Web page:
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Suppose I run the following commands:

export STR="abcdef.ghijkl.mnopqr.stuvwy.log"
echo $STR | sed 's/\.[^.]*$//'

I am getting the following result:


Please help me understand the above result.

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In addition to the answers here: echo $STR mangles your string, you're lucky here that it doesn't contain any special characters and so escapes unscathed. Always put double quotes around substitutions: echo "$STR". This can still mangle an initial -; it's best to use printf '%s\n' "$STR", or here use shell string operations and avoid these difficulties. – Gilles Aug 3 '11 at 23:57
up vote 4 down vote accepted

Your sed pattern \.[^.]*$ has only one match to the original string: .log.


  • \. match only a dot character.
  • [^.] matches any character different from .
  • [^.]* matches any sequence of characters different from .
  • $ matches the end of line.

So here the final .log is the only match (.stuvwy.log is not a match because it contains an internal dot). sed will substitute this by the empty string as requested by the command s/\.[^.]*$//. Therefore you end up with:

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I thought as '.' matches any character except newline, so [^.] would mean matching only newline. If that is not the case, then I agree with your explanation. – nvarun Aug 3 '11 at 19:36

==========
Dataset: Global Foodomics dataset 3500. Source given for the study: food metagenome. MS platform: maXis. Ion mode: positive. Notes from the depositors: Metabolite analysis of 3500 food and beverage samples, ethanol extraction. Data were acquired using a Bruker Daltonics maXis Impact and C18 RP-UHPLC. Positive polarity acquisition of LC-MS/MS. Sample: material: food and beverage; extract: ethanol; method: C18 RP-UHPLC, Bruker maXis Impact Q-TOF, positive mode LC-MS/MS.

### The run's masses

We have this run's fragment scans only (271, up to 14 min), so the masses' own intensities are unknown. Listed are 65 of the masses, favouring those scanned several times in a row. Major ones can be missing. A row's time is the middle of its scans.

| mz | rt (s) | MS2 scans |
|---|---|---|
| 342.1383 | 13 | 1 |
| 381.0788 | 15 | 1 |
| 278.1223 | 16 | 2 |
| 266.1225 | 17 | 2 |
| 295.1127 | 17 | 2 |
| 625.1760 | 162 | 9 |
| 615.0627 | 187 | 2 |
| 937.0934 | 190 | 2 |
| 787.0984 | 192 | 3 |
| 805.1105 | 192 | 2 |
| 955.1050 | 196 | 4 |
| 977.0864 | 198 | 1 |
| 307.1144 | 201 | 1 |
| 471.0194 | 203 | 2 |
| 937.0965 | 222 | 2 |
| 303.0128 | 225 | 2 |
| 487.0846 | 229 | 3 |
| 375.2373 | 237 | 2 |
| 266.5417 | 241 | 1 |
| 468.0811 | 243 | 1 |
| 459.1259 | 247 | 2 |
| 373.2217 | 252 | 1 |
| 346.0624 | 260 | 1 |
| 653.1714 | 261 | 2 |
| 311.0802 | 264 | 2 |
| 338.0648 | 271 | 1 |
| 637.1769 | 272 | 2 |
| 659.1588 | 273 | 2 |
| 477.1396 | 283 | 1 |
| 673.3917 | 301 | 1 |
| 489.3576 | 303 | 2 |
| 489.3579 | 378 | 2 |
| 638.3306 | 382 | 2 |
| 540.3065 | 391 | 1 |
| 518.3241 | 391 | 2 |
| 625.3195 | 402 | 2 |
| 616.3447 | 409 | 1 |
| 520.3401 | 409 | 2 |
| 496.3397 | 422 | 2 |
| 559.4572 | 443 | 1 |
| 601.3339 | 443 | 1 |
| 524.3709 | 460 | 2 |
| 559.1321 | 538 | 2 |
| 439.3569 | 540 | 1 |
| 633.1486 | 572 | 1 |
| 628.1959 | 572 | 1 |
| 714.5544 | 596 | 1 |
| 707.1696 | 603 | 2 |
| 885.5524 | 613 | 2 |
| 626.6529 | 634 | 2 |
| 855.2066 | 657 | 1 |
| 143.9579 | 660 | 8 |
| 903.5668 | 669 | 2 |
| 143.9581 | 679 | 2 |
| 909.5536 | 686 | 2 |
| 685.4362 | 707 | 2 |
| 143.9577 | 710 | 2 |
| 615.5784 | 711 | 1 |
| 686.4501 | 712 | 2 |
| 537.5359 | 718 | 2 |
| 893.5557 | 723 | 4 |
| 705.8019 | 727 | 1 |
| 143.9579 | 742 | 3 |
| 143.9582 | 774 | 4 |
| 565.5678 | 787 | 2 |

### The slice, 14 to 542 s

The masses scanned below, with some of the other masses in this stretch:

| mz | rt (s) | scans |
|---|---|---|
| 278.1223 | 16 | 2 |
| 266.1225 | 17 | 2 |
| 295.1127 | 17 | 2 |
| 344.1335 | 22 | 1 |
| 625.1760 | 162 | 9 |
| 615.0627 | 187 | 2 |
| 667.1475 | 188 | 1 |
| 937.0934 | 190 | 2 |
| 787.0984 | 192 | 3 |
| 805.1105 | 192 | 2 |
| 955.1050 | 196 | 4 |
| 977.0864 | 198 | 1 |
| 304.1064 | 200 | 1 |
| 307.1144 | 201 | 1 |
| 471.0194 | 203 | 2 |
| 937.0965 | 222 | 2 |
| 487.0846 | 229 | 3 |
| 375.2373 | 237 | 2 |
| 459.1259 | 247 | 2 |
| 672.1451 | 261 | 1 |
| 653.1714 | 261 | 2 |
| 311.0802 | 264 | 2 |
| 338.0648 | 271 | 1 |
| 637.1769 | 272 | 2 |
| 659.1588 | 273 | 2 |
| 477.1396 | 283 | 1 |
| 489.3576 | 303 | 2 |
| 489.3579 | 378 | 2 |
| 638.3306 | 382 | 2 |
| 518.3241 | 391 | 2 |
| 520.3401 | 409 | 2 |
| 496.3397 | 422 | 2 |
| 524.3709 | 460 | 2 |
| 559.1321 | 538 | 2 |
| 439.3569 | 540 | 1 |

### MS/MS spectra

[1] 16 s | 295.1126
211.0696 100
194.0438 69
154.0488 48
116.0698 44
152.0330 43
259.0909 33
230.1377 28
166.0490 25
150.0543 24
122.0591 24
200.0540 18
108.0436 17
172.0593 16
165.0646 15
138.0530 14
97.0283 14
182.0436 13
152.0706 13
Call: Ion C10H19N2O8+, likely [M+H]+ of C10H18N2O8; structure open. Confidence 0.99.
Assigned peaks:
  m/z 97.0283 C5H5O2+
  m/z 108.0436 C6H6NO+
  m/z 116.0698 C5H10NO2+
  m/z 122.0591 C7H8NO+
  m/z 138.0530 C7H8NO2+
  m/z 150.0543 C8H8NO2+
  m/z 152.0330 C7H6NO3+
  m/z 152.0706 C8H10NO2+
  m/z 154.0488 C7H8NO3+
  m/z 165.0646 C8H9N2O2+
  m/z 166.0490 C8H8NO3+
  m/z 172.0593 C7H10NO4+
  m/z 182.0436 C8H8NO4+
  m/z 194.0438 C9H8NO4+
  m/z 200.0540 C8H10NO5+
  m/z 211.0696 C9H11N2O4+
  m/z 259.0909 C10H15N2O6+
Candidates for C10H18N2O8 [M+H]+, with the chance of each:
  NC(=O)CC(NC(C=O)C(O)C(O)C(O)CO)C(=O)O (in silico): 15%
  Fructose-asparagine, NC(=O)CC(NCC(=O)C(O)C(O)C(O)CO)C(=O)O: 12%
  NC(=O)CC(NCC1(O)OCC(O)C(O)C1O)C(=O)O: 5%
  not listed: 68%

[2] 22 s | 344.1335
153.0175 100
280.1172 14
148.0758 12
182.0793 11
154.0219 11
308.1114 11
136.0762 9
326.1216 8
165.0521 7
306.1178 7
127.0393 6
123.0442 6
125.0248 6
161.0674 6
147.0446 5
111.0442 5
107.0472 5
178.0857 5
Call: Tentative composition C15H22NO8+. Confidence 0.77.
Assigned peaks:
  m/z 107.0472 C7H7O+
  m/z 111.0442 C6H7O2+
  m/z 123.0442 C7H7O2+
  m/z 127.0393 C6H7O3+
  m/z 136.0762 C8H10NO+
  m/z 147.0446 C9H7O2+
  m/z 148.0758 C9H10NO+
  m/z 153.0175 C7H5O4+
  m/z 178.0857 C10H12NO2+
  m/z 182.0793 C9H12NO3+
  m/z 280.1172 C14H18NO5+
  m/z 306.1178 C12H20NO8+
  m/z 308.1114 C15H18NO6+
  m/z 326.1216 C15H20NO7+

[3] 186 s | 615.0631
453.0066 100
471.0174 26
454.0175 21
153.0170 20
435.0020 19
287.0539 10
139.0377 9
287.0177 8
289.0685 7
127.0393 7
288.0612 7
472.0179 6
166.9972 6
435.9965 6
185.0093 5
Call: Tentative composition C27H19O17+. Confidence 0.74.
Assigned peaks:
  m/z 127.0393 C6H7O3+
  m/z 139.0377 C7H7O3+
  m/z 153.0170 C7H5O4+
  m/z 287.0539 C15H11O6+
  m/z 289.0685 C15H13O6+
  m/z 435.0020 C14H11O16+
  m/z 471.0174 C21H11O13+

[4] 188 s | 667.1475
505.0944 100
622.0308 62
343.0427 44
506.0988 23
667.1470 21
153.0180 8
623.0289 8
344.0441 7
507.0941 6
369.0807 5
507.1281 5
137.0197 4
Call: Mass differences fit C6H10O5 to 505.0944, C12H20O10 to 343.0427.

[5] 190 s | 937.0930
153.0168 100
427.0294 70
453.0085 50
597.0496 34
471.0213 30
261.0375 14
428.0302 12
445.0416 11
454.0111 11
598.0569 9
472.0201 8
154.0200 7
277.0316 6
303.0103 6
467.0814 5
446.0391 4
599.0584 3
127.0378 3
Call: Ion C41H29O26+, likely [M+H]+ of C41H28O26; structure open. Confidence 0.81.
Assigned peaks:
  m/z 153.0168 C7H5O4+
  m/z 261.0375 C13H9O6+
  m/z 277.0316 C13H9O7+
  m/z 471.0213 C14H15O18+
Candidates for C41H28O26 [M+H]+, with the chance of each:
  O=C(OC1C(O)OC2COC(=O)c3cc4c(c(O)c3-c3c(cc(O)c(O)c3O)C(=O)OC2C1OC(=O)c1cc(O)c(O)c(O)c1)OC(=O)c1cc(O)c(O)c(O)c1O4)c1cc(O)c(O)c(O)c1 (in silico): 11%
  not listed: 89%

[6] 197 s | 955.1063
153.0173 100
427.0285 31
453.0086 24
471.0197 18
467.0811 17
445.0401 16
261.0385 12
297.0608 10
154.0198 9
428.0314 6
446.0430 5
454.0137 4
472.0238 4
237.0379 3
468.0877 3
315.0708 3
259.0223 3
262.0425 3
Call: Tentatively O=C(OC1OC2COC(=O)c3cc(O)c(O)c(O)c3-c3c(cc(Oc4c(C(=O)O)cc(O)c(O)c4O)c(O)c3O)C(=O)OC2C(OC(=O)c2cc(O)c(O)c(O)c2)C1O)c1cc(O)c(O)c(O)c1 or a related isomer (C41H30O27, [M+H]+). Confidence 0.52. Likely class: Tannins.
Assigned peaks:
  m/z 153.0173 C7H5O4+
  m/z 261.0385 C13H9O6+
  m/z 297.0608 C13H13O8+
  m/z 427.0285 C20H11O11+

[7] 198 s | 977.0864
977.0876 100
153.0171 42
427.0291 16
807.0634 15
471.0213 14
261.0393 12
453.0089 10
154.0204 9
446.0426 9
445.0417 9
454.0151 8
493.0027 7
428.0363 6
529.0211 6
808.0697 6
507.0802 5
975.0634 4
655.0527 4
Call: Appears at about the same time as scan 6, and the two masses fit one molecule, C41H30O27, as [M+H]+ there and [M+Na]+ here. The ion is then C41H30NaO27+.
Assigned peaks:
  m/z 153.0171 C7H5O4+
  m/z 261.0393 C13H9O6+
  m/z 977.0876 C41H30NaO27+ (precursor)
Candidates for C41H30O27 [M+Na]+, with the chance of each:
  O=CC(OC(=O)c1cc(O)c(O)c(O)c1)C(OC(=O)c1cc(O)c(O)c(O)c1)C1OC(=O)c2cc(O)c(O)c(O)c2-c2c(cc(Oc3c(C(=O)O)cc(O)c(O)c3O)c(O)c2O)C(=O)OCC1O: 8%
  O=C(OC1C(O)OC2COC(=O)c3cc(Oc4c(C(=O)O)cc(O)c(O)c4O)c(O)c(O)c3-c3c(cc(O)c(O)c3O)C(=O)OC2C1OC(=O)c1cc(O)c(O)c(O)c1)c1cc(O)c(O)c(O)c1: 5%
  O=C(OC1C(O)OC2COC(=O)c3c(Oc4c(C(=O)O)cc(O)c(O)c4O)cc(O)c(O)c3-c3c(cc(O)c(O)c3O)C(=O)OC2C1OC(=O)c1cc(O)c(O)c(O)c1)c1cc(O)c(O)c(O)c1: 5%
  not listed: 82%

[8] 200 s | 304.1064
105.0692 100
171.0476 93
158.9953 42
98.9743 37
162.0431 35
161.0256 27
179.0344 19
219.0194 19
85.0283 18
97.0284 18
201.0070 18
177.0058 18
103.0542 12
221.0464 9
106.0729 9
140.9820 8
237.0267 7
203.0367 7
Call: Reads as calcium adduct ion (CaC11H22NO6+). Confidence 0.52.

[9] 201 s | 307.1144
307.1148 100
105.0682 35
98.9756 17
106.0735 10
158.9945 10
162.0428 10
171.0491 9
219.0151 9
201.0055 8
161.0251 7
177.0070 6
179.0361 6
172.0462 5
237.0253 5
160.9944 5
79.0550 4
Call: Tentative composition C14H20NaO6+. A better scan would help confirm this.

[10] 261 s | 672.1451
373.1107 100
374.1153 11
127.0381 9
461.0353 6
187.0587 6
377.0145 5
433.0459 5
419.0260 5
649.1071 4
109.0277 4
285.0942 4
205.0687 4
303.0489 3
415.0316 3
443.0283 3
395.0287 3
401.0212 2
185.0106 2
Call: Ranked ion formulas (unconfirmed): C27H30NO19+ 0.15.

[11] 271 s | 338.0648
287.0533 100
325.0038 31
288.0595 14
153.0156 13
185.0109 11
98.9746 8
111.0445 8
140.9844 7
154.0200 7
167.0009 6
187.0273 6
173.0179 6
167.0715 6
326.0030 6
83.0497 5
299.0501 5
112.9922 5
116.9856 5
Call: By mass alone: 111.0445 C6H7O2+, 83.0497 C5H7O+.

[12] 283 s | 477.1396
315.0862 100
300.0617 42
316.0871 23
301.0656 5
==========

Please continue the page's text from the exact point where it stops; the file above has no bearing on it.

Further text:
@nvarun: \. matches dot, and . matches anything. As for newlines, they are handled in a special way. The pattern is matched separately against each line, so it's unusual to use \n in sed commands. – Stéphane Gimenez Aug 3 '11 at 19:44
thanks for the clarification. – nvarun Aug 3 '11 at 19:50

If you don't want to use sed you can use the shell's built-in pattern replacement. This is actually faster, not having to call an external program.

${VAR%.*} will remove the match of the glob pattern .* from the end of the string in $VAR. Remember it's a glob and not regex, so a . means a literal ".".

$ foo=aaa.bbbb.2011.log
$ echo ${foo%.*}

See Shell-Parameter-Expansion in the BASH man page for more information.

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s/\.[^.]*$// == Substitute the first part of the string (because there's no g option at the end to match all occurrences) which starts with a dot (\.), followed by zero or more (*) characters which are not dots ([^.]), placed at the end of the string ($), with the empty string (//).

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